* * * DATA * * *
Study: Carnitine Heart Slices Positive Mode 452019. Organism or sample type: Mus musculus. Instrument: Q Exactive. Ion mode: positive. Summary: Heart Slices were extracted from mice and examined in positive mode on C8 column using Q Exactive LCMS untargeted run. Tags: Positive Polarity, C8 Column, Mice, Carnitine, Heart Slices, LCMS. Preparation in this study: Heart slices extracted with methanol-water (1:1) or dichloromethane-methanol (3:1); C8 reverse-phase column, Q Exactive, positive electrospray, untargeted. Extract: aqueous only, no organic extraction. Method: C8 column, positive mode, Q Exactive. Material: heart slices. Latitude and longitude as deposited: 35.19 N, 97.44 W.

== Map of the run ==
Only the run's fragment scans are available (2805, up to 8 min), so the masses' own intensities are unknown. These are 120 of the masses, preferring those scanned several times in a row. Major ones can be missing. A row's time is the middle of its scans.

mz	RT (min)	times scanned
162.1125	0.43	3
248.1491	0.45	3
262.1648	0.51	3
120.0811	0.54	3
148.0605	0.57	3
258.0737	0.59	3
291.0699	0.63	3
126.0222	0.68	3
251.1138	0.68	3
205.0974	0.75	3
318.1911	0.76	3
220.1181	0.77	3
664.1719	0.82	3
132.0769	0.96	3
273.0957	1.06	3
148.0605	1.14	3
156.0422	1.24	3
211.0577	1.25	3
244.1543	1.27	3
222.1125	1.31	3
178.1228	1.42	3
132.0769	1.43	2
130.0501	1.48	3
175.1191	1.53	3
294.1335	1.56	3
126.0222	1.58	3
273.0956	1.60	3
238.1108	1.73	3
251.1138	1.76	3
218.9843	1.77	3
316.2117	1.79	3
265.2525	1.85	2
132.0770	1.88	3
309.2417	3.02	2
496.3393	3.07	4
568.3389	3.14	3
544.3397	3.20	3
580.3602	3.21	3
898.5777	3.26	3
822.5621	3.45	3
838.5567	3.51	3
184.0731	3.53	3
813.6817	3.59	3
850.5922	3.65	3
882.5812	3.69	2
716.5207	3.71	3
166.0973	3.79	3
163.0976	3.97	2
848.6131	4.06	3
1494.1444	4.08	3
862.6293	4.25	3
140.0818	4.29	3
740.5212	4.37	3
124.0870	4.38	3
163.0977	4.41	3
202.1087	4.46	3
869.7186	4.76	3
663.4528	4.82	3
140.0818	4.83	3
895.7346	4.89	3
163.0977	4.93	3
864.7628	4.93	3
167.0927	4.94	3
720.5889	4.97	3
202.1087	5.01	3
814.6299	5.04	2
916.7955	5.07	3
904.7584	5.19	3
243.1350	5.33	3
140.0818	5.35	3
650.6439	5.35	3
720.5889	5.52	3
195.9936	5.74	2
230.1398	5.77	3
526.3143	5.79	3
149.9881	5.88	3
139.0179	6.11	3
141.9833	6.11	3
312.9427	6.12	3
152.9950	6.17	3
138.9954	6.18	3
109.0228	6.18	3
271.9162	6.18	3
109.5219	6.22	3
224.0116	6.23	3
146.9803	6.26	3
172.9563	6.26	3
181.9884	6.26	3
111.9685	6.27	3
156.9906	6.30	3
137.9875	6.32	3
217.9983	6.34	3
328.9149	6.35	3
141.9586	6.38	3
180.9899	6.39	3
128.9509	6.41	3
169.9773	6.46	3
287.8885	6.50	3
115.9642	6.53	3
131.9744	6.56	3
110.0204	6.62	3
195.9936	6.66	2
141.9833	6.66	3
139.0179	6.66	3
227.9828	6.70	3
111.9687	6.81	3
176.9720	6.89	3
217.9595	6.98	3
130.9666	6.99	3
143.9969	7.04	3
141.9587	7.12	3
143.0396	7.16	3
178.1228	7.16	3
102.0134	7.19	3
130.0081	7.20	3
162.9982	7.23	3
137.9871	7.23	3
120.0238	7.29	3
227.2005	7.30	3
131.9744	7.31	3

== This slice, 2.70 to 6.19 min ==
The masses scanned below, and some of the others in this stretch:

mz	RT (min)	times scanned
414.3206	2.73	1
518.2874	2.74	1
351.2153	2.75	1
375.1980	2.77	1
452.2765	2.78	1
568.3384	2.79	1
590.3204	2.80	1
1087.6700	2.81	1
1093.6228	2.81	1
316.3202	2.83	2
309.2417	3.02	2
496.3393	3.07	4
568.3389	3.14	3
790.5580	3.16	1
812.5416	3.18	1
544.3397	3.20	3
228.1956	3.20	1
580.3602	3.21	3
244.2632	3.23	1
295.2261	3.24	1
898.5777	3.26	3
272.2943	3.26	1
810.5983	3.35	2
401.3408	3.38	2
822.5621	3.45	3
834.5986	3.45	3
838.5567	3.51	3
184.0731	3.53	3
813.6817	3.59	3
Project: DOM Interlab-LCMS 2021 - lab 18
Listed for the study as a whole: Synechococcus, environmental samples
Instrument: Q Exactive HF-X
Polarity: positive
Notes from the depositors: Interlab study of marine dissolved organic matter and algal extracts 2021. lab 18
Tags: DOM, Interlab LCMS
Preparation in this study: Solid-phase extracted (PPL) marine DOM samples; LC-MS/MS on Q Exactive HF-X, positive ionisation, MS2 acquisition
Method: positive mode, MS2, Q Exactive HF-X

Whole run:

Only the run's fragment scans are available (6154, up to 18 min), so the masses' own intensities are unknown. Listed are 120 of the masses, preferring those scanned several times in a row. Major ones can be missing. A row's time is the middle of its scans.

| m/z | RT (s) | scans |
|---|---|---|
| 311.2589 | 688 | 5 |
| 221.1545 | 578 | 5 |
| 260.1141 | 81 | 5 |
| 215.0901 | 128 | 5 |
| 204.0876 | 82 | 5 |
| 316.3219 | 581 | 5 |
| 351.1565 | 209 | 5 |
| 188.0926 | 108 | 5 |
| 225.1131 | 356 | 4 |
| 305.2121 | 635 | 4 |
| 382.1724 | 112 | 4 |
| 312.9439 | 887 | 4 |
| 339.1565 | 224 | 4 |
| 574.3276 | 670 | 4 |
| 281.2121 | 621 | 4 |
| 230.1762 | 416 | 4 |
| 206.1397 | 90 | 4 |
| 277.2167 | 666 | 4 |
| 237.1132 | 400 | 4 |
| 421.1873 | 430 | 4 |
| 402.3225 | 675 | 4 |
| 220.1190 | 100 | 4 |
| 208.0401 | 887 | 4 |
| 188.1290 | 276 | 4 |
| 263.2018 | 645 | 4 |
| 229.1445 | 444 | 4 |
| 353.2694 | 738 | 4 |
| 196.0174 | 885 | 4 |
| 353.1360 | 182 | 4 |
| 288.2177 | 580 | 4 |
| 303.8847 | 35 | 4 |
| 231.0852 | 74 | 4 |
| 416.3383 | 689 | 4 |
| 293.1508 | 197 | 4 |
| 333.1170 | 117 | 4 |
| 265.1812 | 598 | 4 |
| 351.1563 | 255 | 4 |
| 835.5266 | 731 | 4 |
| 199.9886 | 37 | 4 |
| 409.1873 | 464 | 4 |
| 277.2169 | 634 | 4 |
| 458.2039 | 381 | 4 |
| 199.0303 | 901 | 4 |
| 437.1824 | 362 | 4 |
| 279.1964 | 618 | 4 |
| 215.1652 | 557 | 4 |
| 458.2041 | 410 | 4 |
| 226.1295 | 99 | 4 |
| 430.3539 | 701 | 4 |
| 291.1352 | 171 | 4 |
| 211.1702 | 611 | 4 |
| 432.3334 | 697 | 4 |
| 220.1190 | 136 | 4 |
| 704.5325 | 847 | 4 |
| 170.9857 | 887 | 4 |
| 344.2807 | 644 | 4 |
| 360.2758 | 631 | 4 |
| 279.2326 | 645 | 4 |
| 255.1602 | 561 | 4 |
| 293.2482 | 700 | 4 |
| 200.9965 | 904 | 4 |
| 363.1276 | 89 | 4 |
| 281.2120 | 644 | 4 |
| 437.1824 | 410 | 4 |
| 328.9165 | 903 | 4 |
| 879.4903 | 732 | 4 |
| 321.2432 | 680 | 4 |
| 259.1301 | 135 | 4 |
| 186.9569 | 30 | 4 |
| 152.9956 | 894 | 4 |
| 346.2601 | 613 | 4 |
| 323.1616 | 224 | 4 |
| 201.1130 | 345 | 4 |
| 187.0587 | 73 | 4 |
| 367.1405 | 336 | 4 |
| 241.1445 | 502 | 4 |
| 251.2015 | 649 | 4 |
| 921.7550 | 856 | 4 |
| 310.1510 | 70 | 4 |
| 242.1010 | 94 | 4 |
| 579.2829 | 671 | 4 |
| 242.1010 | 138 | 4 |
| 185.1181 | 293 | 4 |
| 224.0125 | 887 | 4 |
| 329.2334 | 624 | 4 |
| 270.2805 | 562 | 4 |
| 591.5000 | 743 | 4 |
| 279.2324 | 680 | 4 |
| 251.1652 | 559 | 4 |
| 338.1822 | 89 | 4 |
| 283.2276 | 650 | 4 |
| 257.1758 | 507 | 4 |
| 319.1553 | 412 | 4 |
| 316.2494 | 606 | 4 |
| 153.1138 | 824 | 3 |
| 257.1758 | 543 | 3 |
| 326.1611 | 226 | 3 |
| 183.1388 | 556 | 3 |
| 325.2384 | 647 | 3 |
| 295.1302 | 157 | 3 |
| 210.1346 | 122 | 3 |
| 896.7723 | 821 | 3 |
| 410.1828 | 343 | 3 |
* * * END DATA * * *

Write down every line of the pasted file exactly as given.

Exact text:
Study: Carnitine Heart Slices Positive Mode 452019. Organism or sample type: Mus musculus. Instrument: Q Exactive. Ion mode: positive. Summary: Heart Slices were extracted from mice and examined in positive mode on C8 column using Q Exactive LCMS untargeted run. Tags: Positive Polarity, C8 Column, Mice, Carnitine, Heart Slices, LCMS. Preparation in this study: Heart slices extracted with methanol-water (1:1) or dichloromethane-methanol (3:1); C8 reverse-phase column, Q Exactive, positive electrospray, untargeted. Extract: aqueous only, no organic extraction. Method: C8 column, positive mode, Q Exactive. Material: heart slices. Latitude and longitude as deposited: 35.19 N, 97.44 W.

== Map of the run ==
Only the run's fragment scans are available (2805, up to 8 min), so the masses' own intensities are unknown. These are 120 of the masses, preferring those scanned several times in a row. Major ones can be missing. A row's time is the middle of its scans.

mz	RT (min)	times scanned
162.1125	0.43	3
248.1491	0.45	3
262.1648	0.51	3
120.0811	0.54	3
148.0605	0.57	3
258.0737	0.59	3
291.0699	0.63	3
126.0222	0.68	3
251.1138	0.68	3
205.0974	0.75	3
318.1911	0.76	3
220.1181	0.77	3
664.1719	0.82	3
132.0769	0.96	3
273.0957	1.06	3
148.0605	1.14	3
156.0422	1.24	3
211.0577	1.25	3
244.1543	1.27	3
222.1125	1.31	3
178.1228	1.42	3
132.0769	1.43	2
130.0501	1.48	3
175.1191	1.53	3
294.1335	1.56	3
126.0222	1.58	3
273.0956	1.60	3
238.1108	1.73	3
251.1138	1.76	3
218.9843	1.77	3
316.2117	1.79	3
265.2525	1.85	2
132.0770	1.88	3
309.2417	3.02	2
496.3393	3.07	4
568.3389	3.14	3
544.3397	3.20	3
580.3602	3.21	3
898.5777	3.26	3
822.5621	3.45	3
838.5567	3.51	3
184.0731	3.53	3
813.6817	3.59	3
850.5922	3.65	3
882.5812	3.69	2
716.5207	3.71	3
166.0973	3.79	3
163.0976	3.97	2
848.6131	4.06	3
1494.1444	4.08	3
862.6293	4.25	3
140.0818	4.29	3
740.5212	4.37	3
124.0870	4.38	3
163.0977	4.41	3
202.1087	4.46	3
869.7186	4.76	3
663.4528	4.82	3
140.0818	4.83	3
895.7346	4.89	3
163.0977	4.93	3
864.7628	4.93	3
167.0927	4.94	3
720.5889	4.97	3
202.1087	5.01	3
814.6299	5.04	2
916.7955	5.07	3
904.7584	5.19	3
243.1350	5.33	3
140.0818	5.35	3
650.6439	5.35	3
720.5889	5.52	3
195.9936	5.74	2
230.1398	5.77	3
526.3143	5.79	3
149.9881	5.88	3
139.0179	6.11	3
141.9833	6.11	3
312.9427	6.12	3
152.9950	6.17	3
138.9954	6.18	3
109.0228	6.18	3
271.9162	6.18	3
109.5219	6.22	3
224.0116	6.23	3
146.9803	6.26	3
172.9563	6.26	3
181.9884	6.26	3
111.9685	6.27	3
156.9906	6.30	3
137.9875	6.32	3
217.9983	6.34	3
328.9149	6.35	3
141.9586	6.38	3
180.9899	6.39	3
128.9509	6.41	3
169.9773	6.46	3
287.8885	6.50	3
115.9642	6.53	3
131.9744	6.56	3
110.0204	6.62	3
195.9936	6.66	2
141.9833	6.66	3
139.0179	6.66	3
227.9828	6.70	3
111.9687	6.81	3
176.9720	6.89	3
217.9595	6.98	3
130.9666	6.99	3
143.9969	7.04	3
141.9587	7.12	3
143.0396	7.16	3
178.1228	7.16	3
102.0134	7.19	3
130.0081	7.20	3
162.9982	7.23	3
137.9871	7.23	3
120.0238	7.29	3
227.2005	7.30	3
131.9744	7.31	3

== This slice, 2.70 to 6.19 min ==
The masses scanned below, and some of the others in this stretch:

mz	RT (min)	times scanned
414.3206	2.73	1
518.2874	2.74	1
351.2153	2.75	1
375.1980	2.77	1
452.2765	2.78	1
568.3384	2.79	1
590.3204	2.80	1
1087.6700	2.81	1
1093.6228	2.81	1
316.3202	2.83	2
309.2417	3.02	2
496.3393	3.07	4
568.3389	3.14	3
790.5580	3.16	1
812.5416	3.18	1
544.3397	3.20	3
228.1956	3.20	1
580.3602	3.21	3
244.2632	3.23	1
295.2261	3.24	1
898.5777	3.26	3
272.2943	3.26	1
810.5983	3.35	2
401.3408	3.38	2
822.5621	3.45	3
834.5986	3.45	3
838.5567	3.51	3
184.0731	3.53	3
813.6817	3.59	3
Project: DOM Interlab-LCMS 2021 - lab 18
Listed for the study as a whole: Synechococcus, environmental samples
Instrument: Q Exactive HF-X
Polarity: positive
Notes from the depositors: Interlab study of marine dissolved organic matter and algal extracts 2021. lab 18
Tags: DOM, Interlab LCMS
Preparation in this study: Solid-phase extracted (PPL) marine DOM samples; LC-MS/MS on Q Exactive HF-X, positive ionisation, MS2 acquisition
Method: positive mode, MS2, Q Exactive HF-X

Whole run:

Only the run's fragment scans are available (6154, up to 18 min), so the masses' own intensities are unknown. Listed are 120 of the masses, preferring those scanned several times in a row. Major ones can be missing. A row's time is the middle of its scans.

| m/z | RT (s) | scans |
|---|---|---|
| 311.2589 | 688 | 5 |
| 221.1545 | 578 | 5 |
| 260.1141 | 81 | 5 |
| 215.0901 | 128 | 5 |
| 204.0876 | 82 | 5 |
| 316.3219 | 581 | 5 |
| 351.1565 | 209 | 5 |
| 188.0926 | 108 | 5 |
| 225.1131 | 356 | 4 |
| 305.2121 | 635 | 4 |
| 382.1724 | 112 | 4 |
| 312.9439 | 887 | 4 |
| 339.1565 | 224 | 4 |
| 574.3276 | 670 | 4 |
| 281.2121 | 621 | 4 |
| 230.1762 | 416 | 4 |
| 206.1397 | 90 | 4 |
| 277.2167 | 666 | 4 |
| 237.1132 | 400 | 4 |
| 421.1873 | 430 | 4 |
| 402.3225 | 675 | 4 |
| 220.1190 | 100 | 4 |
| 208.0401 | 887 | 4 |
| 188.1290 | 276 | 4 |
| 263.2018 | 645 | 4 |
| 229.1445 | 444 | 4 |
| 353.2694 | 738 | 4 |
| 196.0174 | 885 | 4 |
| 353.1360 | 182 | 4 |
| 288.2177 | 580 | 4 |
| 303.8847 | 35 | 4 |
| 231.0852 | 74 | 4 |
| 416.3383 | 689 | 4 |
| 293.1508 | 197 | 4 |
| 333.1170 | 117 | 4 |
| 265.1812 | 598 | 4 |
| 351.1563 | 255 | 4 |
| 835.5266 | 731 | 4 |
| 199.9886 | 37 | 4 |
| 409.1873 | 464 | 4 |
| 277.2169 | 634 | 4 |
| 458.2039 | 381 | 4 |
| 199.0303 | 901 | 4 |
| 437.1824 | 362 | 4 |
| 279.1964 | 618 | 4 |
| 215.1652 | 557 | 4 |
| 458.2041 | 410 | 4 |
| 226.1295 | 99 | 4 |
| 430.3539 | 701 | 4 |
| 291.1352 | 171 | 4 |
| 211.1702 | 611 | 4 |
| 432.3334 | 697 | 4 |
| 220.1190 | 136 | 4 |
| 704.5325 | 847 | 4 |
| 170.9857 | 887 | 4 |
| 344.2807 | 644 | 4 |
| 360.2758 | 631 | 4 |
| 279.2326 | 645 | 4 |
| 255.1602 | 561 | 4 |
| 293.2482 | 700 | 4 |
| 200.9965 | 904 | 4 |
| 363.1276 | 89 | 4 |
| 281.2120 | 644 | 4 |
| 437.1824 | 410 | 4 |
| 328.9165 | 903 | 4 |
| 879.4903 | 732 | 4 |
| 321.2432 | 680 | 4 |
| 259.1301 | 135 | 4 |
| 186.9569 | 30 | 4 |
| 152.9956 | 894 | 4 |
| 346.2601 | 613 | 4 |
| 323.1616 | 224 | 4 |
| 201.1130 | 345 | 4 |
| 187.0587 | 73 | 4 |
| 367.1405 | 336 | 4 |
| 241.1445 | 502 | 4 |
| 251.2015 | 649 | 4 |
| 921.7550 | 856 | 4 |
| 310.1510 | 70 | 4 |
| 242.1010 | 94 | 4 |
| 579.2829 | 671 | 4 |
| 242.1010 | 138 | 4 |
| 185.1181 | 293 | 4 |
| 224.0125 | 887 | 4 |
| 329.2334 | 624 | 4 |
| 270.2805 | 562 | 4 |
| 591.5000 | 743 | 4 |
| 279.2324 | 680 | 4 |
| 251.1652 | 559 | 4 |
| 338.1822 | 89 | 4 |
| 283.2276 | 650 | 4 |
| 257.1758 | 507 | 4 |
| 319.1553 | 412 | 4 |
| 316.2494 | 606 | 4 |
| 153.1138 | 824 | 3 |
| 257.1758 | 543 | 3 |
| 326.1611 | 226 | 3 |
| 183.1388 | 556 | 3 |
| 325.2384 | 647 | 3 |
| 295.1302 | 157 | 3 |
| 210.1346 | 122 | 3 |
| 896.7723 | 821 | 3 |
| 410.1828 | 343 | 3 |